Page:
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Cutting the Higher Education Graduation Gap in Half

Getting "super-seniors" to finish and ensuring that incoming freshmen graduate has to be a central focus of the nation's colleges.


Figuring out how to say goodbye to our college students may seem counterintuitive when it’s only December, but with shrinking resources and a growing demand for graduates to fill high-skill jobs, colleges can no longer afford "super-seniors"—students with a surplus of credit hours in the wrong combination to graduate. And we can no longer afford students who drop out after their first year.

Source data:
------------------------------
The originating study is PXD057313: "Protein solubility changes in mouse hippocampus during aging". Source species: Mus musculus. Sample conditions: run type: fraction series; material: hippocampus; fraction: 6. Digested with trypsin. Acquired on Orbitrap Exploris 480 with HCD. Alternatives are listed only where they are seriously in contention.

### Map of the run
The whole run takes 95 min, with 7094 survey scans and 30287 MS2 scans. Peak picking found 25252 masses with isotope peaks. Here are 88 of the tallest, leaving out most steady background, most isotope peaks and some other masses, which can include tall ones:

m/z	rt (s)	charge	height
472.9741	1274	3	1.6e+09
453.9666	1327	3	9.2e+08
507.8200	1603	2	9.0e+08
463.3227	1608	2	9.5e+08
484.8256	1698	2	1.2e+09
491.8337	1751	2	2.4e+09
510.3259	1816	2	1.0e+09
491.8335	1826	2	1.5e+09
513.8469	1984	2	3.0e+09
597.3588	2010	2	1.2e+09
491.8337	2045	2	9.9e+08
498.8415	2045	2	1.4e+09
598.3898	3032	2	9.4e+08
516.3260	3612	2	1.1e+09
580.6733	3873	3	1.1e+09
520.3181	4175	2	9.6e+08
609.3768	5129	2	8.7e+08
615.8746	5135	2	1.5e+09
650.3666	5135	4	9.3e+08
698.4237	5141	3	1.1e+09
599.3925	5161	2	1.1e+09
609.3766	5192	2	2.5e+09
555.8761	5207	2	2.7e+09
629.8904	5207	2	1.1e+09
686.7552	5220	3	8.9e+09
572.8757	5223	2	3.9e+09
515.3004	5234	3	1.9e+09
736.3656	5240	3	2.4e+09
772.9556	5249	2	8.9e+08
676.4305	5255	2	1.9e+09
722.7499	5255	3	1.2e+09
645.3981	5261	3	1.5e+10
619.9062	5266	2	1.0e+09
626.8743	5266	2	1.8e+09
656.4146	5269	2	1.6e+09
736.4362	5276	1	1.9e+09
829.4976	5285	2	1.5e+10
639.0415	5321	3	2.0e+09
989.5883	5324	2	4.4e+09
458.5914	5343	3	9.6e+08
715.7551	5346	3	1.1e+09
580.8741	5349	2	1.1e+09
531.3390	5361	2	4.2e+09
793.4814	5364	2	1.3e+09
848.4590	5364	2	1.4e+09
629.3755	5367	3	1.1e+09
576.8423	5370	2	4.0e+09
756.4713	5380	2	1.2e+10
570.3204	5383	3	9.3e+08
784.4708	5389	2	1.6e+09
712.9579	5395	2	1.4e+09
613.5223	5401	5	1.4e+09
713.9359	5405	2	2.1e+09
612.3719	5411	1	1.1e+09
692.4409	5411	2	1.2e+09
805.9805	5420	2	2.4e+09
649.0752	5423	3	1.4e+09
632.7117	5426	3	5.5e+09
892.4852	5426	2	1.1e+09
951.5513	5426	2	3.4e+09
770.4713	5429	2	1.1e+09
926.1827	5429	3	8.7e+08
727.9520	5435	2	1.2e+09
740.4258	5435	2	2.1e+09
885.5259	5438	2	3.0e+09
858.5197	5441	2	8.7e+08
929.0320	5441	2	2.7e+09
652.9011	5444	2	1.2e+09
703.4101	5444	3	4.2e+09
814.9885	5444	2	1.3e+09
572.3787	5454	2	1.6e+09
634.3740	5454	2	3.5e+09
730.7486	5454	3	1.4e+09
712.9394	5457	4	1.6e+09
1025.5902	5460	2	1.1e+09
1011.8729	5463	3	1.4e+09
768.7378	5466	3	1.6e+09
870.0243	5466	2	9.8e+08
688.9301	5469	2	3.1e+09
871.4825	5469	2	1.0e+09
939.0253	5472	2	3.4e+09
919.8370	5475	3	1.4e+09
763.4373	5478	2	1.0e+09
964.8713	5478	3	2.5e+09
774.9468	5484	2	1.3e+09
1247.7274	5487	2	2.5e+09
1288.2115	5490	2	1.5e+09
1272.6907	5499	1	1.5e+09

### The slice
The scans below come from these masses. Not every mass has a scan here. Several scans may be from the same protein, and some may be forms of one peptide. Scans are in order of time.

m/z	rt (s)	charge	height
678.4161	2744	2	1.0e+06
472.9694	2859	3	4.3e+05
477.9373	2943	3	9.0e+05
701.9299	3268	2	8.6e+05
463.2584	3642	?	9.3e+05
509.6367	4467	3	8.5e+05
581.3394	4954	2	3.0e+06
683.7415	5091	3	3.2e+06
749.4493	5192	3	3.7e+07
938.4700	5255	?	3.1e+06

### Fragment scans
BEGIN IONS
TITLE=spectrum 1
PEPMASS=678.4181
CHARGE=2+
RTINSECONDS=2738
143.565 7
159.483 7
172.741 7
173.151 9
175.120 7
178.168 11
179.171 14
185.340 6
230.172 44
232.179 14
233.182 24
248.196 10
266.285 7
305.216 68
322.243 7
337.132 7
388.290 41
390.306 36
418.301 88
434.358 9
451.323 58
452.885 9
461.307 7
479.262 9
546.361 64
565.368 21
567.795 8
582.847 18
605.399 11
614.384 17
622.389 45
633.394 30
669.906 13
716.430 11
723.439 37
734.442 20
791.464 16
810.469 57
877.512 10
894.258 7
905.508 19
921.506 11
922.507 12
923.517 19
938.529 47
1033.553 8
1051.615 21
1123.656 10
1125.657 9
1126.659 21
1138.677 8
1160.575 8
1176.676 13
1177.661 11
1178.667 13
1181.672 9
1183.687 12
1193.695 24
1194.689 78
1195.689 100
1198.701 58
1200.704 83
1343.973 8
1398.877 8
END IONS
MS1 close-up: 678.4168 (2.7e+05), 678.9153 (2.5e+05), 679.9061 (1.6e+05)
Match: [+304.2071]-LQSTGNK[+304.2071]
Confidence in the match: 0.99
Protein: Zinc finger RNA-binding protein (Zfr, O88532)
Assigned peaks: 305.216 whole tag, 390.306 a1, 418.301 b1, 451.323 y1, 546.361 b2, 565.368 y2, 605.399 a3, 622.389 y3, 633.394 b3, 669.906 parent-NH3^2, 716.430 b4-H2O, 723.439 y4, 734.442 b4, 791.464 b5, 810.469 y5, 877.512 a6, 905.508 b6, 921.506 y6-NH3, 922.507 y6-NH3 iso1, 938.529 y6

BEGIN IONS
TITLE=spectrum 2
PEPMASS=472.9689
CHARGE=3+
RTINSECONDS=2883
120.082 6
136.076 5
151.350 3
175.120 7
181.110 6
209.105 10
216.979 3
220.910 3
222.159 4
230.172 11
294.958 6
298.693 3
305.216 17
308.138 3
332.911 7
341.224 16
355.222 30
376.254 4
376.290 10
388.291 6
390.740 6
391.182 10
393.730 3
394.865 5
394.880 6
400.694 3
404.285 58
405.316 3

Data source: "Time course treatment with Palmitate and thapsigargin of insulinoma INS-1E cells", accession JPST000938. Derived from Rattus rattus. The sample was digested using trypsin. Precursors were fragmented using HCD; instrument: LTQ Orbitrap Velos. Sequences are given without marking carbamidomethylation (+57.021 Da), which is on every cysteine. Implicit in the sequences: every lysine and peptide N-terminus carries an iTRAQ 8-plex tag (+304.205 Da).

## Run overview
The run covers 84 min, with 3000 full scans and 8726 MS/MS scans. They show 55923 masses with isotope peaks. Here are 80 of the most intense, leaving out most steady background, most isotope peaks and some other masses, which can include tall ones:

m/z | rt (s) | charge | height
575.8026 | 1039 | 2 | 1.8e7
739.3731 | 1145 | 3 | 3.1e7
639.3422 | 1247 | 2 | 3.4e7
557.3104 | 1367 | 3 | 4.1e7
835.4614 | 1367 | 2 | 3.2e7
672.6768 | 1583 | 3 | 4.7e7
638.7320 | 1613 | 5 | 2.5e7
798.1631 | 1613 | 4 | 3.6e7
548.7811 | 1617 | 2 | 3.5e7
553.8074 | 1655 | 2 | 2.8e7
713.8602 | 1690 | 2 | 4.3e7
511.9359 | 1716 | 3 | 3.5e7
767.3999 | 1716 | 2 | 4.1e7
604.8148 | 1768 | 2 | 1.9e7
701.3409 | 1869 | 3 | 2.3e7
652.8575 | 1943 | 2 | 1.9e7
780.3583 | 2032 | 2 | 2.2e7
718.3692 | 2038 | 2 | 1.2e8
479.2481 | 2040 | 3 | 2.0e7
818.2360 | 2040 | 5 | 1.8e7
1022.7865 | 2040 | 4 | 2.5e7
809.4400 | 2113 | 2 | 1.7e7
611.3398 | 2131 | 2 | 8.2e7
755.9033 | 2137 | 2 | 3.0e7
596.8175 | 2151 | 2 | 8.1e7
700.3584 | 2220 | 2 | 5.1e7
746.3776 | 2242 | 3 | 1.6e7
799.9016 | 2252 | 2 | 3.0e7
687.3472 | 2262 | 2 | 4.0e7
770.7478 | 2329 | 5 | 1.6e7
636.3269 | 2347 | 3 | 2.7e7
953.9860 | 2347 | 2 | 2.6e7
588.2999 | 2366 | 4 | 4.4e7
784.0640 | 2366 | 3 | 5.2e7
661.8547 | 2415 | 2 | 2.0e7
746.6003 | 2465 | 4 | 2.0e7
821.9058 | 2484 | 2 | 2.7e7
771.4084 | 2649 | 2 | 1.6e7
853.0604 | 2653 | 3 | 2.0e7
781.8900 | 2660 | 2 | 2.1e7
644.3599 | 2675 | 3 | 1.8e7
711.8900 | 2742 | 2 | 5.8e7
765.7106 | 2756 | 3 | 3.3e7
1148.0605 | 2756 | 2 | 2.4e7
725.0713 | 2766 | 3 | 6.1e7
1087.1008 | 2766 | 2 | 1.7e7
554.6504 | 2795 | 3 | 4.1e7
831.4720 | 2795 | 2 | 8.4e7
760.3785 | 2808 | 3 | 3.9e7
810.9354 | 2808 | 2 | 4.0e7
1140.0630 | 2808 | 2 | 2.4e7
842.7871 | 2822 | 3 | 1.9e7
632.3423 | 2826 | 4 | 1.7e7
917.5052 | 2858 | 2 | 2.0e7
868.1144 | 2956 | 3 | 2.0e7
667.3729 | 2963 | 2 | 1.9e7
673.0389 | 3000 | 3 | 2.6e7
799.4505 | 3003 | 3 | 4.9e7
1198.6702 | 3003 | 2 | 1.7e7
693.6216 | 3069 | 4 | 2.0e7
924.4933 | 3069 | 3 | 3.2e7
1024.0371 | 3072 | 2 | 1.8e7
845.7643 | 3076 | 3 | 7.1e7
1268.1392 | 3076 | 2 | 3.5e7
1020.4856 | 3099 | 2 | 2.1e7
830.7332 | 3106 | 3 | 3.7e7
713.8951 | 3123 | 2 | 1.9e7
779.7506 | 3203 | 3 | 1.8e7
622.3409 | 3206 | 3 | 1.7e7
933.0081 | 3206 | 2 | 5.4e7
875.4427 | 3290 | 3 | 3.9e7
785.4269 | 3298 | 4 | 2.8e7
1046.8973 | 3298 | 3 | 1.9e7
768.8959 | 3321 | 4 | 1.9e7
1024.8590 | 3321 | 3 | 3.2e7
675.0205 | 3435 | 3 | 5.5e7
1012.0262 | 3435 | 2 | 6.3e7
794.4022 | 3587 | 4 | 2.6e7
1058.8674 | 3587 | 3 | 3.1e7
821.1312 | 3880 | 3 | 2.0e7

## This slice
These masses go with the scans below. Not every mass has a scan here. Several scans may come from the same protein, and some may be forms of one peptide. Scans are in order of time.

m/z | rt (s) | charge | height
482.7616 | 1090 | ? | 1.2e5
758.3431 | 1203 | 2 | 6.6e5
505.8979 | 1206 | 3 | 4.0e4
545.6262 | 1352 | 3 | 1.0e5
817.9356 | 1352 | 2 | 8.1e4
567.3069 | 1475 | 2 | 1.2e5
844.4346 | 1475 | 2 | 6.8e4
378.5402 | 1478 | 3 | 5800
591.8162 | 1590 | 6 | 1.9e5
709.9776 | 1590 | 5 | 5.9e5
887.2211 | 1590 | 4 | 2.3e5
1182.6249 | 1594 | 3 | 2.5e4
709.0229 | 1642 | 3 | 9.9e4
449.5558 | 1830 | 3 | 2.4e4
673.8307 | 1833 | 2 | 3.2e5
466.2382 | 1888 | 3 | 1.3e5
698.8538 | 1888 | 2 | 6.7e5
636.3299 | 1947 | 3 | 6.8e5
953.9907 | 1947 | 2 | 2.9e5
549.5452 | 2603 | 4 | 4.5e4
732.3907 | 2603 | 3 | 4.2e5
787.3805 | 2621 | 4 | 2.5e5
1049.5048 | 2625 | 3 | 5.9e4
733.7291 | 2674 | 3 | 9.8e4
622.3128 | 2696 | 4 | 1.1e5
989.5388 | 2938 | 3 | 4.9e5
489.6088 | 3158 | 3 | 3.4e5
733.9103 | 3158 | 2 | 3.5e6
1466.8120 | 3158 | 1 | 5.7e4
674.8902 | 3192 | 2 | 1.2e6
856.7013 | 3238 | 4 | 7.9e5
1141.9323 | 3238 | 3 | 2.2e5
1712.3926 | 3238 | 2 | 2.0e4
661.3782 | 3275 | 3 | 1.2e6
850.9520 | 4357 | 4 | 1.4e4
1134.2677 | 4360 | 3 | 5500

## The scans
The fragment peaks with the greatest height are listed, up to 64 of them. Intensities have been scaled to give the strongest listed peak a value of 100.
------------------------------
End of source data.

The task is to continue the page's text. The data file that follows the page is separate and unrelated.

In my 11-plus years as president of California State University at Northridge, I've given a lot of thought to life transitions and tendencies to cling to what’s comfortable. Nudging super-seniors to finish and ensuring that incoming freshmen persist to graduation is a central focus at our university. If that’s not our end game, we are failing students and higher education’s role in our nation’s competitiveness.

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